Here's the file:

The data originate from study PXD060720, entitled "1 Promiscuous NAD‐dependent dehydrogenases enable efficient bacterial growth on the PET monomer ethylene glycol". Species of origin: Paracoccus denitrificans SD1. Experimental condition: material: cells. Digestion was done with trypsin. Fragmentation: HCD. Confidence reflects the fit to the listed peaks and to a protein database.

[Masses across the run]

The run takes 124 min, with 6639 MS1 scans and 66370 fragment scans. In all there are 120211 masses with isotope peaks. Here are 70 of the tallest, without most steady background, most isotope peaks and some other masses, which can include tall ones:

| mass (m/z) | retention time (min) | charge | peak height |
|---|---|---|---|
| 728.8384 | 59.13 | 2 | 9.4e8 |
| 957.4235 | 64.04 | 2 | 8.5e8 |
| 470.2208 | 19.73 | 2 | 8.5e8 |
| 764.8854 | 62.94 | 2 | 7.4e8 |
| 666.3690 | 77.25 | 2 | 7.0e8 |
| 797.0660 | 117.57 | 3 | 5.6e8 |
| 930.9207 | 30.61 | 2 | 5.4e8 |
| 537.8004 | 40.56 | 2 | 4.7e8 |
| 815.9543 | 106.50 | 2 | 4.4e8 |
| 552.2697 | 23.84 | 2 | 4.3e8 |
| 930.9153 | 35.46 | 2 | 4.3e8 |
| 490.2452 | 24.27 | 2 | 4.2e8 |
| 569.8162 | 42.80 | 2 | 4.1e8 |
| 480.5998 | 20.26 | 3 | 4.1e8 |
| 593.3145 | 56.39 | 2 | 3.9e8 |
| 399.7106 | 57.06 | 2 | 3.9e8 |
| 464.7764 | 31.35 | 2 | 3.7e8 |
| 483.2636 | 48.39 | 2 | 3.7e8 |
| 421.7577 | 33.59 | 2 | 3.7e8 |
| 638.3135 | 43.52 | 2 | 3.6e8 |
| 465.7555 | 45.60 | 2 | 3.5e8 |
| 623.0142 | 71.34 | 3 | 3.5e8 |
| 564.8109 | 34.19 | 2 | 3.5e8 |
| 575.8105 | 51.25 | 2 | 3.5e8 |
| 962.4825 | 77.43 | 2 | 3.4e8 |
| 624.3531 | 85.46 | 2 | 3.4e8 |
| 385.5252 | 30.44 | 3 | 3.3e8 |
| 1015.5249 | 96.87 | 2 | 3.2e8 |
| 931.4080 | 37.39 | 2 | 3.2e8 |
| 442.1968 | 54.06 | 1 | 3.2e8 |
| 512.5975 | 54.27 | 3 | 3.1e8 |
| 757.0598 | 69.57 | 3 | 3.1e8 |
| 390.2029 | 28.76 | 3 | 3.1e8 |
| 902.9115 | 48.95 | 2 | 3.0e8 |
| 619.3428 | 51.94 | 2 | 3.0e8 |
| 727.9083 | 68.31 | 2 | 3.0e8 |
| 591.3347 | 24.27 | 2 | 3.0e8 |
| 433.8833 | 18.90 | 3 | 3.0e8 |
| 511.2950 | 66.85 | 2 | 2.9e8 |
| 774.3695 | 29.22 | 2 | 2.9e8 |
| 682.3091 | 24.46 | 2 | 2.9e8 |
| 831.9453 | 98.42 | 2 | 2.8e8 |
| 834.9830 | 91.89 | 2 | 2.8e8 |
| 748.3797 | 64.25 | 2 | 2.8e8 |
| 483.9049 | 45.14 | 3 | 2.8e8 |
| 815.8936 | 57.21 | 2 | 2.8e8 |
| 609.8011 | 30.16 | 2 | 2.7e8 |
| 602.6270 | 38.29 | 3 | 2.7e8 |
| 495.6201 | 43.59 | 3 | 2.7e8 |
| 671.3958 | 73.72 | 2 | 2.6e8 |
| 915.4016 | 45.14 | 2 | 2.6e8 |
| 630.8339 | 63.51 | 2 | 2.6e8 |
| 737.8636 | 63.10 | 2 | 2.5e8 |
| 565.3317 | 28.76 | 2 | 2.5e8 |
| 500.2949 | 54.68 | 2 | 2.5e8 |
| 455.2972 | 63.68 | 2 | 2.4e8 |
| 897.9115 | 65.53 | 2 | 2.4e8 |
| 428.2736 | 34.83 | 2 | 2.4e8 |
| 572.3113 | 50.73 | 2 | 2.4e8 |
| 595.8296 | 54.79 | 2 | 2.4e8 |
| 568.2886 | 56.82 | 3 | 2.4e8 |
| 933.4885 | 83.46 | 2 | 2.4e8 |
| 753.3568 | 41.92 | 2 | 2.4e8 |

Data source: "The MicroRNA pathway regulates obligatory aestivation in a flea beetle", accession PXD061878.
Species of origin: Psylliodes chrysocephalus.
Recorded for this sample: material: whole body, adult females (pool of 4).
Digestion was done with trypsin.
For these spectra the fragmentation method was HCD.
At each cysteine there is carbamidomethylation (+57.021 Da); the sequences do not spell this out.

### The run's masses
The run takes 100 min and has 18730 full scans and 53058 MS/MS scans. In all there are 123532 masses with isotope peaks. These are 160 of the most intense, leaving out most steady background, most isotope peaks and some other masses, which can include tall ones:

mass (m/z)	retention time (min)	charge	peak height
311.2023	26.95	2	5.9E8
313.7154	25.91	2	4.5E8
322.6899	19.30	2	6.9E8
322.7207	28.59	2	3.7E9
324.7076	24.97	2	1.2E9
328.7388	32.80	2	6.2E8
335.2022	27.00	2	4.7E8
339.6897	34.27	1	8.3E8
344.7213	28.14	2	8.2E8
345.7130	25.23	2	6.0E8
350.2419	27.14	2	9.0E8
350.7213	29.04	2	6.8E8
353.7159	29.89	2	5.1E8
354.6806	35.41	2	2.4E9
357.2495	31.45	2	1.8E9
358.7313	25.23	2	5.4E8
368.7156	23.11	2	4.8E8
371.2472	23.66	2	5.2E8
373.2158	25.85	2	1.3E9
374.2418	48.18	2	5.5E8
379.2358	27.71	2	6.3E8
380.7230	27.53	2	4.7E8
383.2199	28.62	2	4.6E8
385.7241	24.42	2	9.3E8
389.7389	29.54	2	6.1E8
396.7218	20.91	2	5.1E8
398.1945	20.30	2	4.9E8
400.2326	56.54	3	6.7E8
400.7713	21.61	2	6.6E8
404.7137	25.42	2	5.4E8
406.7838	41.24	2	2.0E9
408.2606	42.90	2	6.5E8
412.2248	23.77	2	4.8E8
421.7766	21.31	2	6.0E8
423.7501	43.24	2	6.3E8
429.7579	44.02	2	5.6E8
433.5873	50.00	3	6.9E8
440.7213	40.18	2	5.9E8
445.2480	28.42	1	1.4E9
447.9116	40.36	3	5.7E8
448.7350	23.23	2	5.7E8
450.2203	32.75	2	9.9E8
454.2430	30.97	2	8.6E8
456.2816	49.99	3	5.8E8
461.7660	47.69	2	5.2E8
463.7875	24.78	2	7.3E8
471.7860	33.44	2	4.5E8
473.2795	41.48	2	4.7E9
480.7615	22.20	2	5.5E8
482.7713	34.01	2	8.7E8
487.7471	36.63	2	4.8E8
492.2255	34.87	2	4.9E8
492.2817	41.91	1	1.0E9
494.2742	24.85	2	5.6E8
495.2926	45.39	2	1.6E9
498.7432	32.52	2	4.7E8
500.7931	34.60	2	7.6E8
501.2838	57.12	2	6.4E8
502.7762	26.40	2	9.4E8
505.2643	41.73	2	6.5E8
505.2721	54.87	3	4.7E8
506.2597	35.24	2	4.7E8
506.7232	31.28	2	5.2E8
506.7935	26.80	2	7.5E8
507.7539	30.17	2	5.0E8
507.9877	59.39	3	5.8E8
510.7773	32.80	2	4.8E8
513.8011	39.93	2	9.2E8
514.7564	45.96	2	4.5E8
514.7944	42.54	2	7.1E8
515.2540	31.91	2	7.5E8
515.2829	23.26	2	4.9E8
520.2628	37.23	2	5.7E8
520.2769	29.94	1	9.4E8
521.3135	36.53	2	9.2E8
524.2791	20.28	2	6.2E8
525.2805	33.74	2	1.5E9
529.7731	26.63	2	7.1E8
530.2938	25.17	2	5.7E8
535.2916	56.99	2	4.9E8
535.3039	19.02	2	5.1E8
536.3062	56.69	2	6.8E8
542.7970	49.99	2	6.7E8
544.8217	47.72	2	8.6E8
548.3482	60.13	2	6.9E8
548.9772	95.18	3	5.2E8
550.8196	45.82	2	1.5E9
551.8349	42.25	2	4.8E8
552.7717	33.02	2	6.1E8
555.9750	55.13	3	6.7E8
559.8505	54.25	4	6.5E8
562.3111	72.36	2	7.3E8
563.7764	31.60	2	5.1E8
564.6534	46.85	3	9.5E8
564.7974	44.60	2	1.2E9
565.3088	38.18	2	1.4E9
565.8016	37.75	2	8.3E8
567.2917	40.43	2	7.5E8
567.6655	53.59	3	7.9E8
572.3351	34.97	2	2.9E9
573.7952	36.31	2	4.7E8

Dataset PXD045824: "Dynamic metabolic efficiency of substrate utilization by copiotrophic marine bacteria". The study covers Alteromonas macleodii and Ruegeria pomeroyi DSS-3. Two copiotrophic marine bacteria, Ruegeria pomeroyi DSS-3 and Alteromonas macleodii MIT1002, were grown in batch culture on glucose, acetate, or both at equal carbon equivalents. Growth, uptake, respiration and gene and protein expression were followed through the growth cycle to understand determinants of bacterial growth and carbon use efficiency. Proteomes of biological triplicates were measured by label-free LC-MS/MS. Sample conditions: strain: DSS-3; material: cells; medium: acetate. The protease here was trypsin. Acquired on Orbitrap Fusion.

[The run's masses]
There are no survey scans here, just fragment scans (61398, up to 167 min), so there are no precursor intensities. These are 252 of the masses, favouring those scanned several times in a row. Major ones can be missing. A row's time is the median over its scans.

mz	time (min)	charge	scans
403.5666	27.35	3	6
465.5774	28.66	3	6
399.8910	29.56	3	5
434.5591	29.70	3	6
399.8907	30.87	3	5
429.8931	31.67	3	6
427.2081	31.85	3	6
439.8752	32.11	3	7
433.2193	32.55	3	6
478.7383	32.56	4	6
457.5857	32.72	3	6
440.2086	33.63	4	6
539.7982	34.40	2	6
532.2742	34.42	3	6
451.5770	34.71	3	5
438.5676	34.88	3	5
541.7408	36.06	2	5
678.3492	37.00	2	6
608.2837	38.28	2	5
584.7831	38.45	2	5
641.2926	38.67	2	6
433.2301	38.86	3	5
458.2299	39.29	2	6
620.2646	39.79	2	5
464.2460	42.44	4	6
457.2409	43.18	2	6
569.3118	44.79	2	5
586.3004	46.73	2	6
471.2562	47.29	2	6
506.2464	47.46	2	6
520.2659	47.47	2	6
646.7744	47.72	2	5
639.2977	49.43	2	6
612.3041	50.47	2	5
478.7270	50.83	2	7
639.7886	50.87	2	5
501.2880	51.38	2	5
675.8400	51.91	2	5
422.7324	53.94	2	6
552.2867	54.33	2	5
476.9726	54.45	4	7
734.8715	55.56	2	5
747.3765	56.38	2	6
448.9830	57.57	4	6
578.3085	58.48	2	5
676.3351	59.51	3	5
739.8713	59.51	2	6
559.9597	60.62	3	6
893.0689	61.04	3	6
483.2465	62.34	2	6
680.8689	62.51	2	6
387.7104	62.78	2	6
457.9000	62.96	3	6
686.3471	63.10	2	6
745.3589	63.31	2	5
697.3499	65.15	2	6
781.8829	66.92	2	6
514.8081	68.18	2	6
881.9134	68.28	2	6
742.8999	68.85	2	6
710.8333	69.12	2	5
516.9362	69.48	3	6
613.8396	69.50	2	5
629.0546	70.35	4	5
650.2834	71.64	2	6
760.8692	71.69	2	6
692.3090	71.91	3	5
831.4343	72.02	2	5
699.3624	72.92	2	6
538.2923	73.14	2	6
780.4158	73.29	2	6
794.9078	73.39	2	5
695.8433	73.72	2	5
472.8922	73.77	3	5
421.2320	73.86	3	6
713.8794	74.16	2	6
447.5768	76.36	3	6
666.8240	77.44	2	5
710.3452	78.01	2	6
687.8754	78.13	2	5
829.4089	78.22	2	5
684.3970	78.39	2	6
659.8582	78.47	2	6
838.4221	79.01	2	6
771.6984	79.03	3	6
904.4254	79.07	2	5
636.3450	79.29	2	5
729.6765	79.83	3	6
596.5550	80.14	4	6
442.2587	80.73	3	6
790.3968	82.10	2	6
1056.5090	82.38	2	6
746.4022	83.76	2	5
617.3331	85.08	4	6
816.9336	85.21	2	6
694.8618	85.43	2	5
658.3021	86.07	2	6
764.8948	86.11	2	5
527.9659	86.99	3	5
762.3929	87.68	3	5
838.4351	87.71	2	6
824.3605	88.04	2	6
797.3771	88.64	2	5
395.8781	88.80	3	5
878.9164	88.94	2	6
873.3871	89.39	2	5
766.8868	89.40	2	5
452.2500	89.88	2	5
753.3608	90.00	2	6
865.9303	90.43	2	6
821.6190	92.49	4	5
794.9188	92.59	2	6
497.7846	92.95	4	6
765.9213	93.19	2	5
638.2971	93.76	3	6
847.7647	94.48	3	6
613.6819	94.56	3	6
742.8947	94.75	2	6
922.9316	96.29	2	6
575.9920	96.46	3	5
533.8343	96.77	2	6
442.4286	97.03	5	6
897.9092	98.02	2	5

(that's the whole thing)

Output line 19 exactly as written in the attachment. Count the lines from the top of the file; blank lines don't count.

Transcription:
| 480.5998 | 20.26 | 3 | 4.1e8 |